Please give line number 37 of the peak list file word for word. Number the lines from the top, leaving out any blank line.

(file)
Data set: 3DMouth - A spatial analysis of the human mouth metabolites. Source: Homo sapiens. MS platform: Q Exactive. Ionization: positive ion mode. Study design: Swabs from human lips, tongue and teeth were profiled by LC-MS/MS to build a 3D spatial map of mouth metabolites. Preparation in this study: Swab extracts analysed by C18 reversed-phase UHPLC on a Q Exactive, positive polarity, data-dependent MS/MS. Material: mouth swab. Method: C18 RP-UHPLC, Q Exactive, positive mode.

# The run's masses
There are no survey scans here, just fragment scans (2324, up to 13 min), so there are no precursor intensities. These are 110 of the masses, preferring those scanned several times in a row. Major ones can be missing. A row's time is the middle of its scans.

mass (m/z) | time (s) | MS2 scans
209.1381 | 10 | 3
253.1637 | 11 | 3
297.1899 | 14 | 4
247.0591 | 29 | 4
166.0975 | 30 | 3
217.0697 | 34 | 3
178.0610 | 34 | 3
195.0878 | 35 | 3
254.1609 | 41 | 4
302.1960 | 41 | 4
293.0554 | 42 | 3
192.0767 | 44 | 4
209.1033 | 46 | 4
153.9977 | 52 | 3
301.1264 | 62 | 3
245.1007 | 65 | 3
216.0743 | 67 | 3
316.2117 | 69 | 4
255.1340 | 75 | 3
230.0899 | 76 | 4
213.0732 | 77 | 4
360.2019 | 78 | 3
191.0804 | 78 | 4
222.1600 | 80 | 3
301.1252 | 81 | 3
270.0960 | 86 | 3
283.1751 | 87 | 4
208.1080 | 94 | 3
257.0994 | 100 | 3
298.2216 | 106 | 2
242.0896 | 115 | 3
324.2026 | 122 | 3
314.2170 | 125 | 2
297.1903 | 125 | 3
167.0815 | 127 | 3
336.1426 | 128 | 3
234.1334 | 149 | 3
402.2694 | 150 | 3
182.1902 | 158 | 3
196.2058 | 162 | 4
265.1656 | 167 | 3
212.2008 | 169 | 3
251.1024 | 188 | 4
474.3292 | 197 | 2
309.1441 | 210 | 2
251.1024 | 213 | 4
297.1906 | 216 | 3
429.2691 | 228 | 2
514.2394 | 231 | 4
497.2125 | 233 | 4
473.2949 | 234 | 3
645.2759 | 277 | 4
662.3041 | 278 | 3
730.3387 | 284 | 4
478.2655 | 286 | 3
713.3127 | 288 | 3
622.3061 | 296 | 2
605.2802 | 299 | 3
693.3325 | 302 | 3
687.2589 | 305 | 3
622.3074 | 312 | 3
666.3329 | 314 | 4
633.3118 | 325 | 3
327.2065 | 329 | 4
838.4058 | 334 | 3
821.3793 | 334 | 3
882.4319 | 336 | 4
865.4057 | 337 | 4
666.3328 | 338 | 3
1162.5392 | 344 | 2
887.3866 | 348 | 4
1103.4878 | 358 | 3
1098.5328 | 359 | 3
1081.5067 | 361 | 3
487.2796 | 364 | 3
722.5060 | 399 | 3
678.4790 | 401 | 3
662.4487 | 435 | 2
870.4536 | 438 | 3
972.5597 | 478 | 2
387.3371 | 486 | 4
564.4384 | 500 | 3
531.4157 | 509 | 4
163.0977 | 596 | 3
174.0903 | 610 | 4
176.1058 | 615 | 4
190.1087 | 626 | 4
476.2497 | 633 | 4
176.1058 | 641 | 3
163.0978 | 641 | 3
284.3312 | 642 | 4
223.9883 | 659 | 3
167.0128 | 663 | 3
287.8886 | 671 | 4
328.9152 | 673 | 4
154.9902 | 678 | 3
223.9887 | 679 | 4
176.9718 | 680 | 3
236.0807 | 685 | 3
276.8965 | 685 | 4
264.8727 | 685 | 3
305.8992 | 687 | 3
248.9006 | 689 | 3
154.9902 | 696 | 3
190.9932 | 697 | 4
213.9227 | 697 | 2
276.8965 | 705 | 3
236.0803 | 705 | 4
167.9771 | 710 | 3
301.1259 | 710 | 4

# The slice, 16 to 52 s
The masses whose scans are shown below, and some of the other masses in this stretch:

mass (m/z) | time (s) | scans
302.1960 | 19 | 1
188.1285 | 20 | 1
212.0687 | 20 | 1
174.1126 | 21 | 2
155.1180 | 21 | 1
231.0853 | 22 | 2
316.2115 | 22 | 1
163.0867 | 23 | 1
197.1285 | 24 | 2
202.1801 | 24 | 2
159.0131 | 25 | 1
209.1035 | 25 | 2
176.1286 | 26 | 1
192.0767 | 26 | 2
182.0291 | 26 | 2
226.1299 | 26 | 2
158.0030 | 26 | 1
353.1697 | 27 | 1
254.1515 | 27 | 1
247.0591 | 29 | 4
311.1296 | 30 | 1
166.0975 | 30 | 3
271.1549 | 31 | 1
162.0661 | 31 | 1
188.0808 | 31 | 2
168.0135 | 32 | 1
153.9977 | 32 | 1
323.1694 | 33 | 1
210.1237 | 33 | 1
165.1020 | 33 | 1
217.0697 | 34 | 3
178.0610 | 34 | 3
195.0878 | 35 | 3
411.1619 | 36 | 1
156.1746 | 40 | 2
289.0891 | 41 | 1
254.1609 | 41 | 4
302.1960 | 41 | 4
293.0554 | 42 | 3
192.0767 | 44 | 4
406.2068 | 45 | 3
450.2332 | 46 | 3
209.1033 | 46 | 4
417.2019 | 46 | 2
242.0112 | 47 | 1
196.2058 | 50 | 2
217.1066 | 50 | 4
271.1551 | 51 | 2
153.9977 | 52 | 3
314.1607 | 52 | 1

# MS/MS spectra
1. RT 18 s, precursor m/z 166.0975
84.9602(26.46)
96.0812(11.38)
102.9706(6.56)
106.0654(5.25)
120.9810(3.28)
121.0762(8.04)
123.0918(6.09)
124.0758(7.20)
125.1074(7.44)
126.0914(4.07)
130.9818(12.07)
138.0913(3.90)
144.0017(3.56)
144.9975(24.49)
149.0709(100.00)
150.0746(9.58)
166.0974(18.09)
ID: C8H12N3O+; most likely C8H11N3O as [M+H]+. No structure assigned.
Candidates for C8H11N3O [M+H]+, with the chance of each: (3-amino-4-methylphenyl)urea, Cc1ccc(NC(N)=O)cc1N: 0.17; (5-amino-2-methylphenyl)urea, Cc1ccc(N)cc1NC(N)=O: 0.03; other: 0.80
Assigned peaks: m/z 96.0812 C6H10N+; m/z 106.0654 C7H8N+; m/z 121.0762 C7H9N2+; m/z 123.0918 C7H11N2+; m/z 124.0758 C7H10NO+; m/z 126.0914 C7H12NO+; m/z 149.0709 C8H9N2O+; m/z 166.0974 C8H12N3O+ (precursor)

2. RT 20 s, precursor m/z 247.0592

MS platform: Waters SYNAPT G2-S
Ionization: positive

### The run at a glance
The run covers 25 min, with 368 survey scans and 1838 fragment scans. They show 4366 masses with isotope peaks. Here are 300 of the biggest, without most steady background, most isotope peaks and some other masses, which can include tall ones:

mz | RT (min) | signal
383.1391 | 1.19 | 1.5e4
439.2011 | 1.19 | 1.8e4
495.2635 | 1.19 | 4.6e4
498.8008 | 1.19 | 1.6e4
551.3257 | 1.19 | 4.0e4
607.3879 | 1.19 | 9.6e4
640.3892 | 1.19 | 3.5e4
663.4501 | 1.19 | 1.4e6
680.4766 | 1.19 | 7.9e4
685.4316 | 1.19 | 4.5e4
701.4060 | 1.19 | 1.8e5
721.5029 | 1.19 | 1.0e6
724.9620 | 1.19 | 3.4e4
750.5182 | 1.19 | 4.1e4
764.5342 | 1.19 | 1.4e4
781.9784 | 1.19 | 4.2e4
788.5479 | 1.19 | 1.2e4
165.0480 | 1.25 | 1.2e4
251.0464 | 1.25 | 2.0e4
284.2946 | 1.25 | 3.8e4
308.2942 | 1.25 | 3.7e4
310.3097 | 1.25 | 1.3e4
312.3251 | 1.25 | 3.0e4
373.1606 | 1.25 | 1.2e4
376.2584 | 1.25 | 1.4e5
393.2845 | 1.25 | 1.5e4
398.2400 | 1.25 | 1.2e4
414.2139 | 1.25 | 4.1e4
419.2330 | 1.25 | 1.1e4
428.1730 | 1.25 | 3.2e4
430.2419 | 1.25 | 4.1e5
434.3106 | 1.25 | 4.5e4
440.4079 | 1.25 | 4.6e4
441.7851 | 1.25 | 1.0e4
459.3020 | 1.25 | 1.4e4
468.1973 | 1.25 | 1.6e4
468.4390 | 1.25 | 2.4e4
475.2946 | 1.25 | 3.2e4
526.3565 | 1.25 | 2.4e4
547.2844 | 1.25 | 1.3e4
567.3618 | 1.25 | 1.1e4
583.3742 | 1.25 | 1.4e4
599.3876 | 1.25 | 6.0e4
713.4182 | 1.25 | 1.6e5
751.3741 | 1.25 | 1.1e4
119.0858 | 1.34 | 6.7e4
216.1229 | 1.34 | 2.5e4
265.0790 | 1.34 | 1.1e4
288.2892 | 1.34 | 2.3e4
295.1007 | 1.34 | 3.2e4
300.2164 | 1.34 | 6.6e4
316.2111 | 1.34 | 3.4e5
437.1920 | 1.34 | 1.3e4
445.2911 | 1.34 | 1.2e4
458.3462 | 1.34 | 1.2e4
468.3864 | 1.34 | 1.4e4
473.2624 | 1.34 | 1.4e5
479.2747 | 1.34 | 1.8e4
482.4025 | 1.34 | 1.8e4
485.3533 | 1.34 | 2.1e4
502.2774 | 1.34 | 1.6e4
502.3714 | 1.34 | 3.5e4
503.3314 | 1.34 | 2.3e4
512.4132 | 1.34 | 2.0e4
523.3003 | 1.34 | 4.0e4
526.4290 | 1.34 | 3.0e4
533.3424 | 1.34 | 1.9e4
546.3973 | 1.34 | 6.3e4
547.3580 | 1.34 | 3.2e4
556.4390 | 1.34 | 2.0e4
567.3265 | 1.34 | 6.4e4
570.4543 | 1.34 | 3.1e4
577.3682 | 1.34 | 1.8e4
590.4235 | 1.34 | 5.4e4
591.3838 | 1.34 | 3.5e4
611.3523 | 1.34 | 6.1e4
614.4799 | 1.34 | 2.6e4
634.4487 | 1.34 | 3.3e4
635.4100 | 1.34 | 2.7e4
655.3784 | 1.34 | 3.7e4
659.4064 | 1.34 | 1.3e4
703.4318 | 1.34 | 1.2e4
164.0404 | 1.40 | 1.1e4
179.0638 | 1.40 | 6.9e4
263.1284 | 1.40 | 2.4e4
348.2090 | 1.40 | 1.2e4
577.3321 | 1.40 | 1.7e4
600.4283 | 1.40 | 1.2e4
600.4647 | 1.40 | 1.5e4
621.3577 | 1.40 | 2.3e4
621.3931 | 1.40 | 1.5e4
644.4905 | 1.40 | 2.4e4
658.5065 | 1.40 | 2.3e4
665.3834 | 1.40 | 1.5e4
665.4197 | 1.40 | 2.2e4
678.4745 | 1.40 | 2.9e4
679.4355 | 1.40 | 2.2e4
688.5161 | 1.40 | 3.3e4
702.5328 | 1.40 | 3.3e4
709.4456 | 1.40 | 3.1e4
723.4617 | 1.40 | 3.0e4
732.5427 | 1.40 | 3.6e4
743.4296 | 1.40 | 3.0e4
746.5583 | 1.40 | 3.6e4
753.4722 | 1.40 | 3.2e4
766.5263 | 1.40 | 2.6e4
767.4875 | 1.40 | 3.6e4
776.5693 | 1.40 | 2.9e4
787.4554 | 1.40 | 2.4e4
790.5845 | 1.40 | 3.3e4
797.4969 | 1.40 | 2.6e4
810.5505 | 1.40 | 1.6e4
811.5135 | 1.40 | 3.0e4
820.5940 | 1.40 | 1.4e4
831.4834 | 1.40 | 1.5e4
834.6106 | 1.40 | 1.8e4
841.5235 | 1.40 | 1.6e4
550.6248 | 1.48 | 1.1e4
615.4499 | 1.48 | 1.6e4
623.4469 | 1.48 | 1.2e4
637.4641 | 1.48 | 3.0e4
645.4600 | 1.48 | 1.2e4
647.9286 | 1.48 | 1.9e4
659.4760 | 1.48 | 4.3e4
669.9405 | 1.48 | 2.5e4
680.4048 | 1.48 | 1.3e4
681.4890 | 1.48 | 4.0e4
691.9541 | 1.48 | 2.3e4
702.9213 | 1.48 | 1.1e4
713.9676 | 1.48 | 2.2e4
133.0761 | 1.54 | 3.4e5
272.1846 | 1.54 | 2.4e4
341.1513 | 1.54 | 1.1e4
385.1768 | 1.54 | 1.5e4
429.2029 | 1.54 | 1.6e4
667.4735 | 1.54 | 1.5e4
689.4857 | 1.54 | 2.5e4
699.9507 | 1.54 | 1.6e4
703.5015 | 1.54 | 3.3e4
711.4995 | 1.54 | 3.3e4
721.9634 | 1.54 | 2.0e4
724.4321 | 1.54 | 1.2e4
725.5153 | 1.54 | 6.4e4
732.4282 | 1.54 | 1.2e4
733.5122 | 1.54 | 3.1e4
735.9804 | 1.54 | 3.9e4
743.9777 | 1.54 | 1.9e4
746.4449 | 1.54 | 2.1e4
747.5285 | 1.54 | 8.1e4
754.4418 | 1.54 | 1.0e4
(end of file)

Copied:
314.2170 | 125 | 2